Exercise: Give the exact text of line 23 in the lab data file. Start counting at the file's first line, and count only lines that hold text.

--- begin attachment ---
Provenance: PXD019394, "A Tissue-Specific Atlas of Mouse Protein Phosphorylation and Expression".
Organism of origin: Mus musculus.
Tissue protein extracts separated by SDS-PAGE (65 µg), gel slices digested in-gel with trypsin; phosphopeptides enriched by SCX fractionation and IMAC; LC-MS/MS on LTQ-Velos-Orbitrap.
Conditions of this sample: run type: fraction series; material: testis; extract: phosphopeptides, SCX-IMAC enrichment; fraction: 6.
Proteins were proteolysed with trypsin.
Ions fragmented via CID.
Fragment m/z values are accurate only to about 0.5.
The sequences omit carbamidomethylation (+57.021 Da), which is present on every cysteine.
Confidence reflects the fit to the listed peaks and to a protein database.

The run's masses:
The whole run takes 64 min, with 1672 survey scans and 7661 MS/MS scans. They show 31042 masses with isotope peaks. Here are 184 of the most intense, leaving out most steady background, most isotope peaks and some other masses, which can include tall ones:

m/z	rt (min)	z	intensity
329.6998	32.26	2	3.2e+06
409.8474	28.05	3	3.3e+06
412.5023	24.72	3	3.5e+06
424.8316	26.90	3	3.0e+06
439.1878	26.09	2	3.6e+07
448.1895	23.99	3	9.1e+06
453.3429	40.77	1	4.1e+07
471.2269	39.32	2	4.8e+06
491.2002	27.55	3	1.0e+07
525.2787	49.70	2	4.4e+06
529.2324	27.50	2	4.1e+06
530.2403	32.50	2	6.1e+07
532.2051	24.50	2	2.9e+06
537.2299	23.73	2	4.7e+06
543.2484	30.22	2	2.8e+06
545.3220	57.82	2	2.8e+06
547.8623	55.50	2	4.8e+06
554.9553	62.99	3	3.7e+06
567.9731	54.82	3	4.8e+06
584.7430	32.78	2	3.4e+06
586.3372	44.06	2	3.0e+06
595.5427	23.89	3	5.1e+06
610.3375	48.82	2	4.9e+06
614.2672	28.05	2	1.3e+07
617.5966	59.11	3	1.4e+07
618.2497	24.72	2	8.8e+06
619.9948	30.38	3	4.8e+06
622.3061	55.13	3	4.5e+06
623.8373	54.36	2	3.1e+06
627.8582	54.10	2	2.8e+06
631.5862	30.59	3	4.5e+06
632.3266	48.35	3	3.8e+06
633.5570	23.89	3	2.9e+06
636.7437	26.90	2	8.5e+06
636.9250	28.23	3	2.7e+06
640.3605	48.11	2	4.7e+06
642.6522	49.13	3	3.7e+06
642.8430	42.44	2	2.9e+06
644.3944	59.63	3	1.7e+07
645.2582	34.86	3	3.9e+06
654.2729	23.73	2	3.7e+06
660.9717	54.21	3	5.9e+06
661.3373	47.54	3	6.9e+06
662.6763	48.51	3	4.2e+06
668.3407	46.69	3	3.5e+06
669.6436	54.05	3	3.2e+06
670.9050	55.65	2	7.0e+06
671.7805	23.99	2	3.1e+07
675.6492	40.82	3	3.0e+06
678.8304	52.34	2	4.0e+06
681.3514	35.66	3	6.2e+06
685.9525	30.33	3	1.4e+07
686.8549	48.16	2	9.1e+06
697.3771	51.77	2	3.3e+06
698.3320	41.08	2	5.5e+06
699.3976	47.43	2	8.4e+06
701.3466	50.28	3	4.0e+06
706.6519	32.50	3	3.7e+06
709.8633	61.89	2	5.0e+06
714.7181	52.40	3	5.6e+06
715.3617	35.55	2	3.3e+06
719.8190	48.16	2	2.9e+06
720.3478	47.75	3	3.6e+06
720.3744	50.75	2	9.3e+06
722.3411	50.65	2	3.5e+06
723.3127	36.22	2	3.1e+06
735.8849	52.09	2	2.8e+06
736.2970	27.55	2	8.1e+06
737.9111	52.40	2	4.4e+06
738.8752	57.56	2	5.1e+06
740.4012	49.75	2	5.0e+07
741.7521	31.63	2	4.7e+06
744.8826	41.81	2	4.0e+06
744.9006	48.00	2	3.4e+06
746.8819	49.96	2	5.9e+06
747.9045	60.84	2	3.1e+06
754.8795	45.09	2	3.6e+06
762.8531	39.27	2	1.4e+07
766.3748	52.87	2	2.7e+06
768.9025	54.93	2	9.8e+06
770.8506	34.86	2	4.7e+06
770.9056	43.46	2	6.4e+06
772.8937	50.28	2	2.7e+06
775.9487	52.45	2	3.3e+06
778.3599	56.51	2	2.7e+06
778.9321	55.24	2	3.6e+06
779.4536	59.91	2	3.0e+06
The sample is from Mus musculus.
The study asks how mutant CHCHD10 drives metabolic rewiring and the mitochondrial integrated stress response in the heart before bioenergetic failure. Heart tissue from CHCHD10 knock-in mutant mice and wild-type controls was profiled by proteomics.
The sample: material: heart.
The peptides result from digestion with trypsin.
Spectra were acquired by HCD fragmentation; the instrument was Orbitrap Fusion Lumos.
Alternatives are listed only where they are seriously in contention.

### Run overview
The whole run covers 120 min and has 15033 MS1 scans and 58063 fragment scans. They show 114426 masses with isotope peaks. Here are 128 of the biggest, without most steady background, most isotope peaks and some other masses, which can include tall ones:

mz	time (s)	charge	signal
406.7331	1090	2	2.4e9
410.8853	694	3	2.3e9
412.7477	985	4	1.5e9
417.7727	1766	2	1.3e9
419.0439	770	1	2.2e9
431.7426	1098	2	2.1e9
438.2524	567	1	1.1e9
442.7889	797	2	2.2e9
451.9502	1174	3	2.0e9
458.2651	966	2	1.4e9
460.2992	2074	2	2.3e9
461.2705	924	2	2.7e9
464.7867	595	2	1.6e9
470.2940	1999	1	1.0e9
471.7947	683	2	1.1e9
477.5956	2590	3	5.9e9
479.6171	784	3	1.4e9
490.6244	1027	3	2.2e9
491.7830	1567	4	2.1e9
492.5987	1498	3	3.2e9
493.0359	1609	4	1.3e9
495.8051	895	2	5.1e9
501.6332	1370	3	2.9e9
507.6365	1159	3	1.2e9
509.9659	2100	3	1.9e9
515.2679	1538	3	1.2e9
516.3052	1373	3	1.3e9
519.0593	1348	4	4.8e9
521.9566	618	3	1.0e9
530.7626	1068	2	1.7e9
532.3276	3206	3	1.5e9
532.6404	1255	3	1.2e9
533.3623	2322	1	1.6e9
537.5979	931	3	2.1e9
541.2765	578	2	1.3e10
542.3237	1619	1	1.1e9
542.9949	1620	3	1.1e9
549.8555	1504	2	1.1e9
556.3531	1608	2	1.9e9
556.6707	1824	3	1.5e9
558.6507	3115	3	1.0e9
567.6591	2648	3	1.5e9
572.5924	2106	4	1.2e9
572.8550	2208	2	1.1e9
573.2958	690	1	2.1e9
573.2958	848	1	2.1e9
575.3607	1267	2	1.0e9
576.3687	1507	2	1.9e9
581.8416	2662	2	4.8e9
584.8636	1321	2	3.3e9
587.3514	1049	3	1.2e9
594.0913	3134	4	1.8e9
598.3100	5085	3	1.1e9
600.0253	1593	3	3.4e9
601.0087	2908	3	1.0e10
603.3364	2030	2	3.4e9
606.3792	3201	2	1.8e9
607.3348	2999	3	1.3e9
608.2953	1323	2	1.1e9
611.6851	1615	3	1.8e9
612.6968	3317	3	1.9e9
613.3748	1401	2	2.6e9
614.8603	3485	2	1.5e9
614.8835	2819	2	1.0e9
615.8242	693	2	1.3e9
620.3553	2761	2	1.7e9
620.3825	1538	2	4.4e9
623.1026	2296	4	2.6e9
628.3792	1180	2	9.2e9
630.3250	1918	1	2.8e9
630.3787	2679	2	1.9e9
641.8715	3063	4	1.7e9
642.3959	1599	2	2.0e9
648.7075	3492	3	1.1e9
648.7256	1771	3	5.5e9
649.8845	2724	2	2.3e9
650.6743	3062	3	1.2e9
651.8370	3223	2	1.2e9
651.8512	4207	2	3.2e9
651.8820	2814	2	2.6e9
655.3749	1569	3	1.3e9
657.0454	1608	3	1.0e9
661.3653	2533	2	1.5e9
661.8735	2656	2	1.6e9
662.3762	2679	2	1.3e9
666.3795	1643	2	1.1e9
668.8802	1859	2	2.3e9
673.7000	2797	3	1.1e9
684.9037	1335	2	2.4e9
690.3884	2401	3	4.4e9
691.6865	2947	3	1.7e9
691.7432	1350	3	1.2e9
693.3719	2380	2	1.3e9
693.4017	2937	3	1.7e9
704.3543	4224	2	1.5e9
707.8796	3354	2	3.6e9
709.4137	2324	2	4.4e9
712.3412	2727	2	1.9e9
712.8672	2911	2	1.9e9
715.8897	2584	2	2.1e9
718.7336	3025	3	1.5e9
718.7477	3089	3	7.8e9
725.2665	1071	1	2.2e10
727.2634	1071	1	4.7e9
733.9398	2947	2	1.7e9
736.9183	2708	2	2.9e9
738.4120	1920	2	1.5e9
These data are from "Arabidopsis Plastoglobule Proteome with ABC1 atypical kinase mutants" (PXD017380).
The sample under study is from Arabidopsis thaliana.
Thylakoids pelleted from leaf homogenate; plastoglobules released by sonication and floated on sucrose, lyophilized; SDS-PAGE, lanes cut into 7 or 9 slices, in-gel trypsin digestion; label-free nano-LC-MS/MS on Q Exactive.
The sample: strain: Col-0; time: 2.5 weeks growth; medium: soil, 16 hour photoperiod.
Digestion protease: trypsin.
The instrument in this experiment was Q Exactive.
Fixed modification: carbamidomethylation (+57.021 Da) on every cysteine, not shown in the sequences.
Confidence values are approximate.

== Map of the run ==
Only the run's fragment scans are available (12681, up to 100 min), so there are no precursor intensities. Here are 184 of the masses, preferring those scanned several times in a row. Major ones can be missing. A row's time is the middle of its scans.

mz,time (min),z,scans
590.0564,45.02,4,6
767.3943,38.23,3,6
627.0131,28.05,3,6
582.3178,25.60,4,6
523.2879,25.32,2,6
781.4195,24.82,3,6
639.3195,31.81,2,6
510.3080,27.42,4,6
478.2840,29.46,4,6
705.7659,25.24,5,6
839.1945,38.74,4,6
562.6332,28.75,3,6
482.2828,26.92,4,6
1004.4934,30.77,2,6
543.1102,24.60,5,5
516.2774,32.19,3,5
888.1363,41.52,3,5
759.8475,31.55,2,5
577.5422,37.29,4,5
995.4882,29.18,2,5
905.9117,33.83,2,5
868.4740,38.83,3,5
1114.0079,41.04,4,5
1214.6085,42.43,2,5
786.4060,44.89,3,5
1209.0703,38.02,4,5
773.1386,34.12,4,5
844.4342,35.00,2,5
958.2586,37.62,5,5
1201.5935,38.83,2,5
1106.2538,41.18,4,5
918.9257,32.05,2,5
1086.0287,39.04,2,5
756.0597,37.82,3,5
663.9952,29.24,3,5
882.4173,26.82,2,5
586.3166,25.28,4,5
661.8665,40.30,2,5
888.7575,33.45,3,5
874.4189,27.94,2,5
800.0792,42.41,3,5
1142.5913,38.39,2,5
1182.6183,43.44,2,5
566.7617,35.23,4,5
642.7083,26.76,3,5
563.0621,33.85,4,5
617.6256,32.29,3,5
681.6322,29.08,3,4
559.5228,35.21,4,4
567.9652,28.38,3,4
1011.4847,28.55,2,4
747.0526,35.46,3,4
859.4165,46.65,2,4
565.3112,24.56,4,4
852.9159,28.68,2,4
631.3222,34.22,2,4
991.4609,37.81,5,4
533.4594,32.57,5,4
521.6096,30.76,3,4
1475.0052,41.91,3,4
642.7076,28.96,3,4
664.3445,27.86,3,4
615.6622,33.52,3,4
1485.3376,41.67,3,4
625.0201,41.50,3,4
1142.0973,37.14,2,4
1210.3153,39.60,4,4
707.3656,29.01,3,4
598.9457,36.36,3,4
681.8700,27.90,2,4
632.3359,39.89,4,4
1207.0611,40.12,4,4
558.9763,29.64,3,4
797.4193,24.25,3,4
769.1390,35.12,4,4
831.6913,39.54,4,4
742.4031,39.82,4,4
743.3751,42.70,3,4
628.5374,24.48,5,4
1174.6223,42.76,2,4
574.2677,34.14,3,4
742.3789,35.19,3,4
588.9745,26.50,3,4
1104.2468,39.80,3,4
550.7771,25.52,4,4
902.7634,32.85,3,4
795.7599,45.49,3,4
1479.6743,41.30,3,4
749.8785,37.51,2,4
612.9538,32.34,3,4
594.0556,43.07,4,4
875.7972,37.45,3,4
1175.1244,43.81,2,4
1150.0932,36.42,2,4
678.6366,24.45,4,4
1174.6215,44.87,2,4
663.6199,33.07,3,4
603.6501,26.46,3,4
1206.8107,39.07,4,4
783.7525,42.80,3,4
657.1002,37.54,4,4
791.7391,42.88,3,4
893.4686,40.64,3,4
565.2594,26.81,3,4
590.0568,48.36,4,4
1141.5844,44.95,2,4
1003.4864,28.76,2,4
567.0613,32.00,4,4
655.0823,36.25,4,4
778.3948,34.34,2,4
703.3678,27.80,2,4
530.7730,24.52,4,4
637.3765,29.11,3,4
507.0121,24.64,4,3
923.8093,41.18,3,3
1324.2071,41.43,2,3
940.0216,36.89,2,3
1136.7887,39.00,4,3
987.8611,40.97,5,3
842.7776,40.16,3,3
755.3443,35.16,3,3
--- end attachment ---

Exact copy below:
529.2324	27.50	2	4.1e+06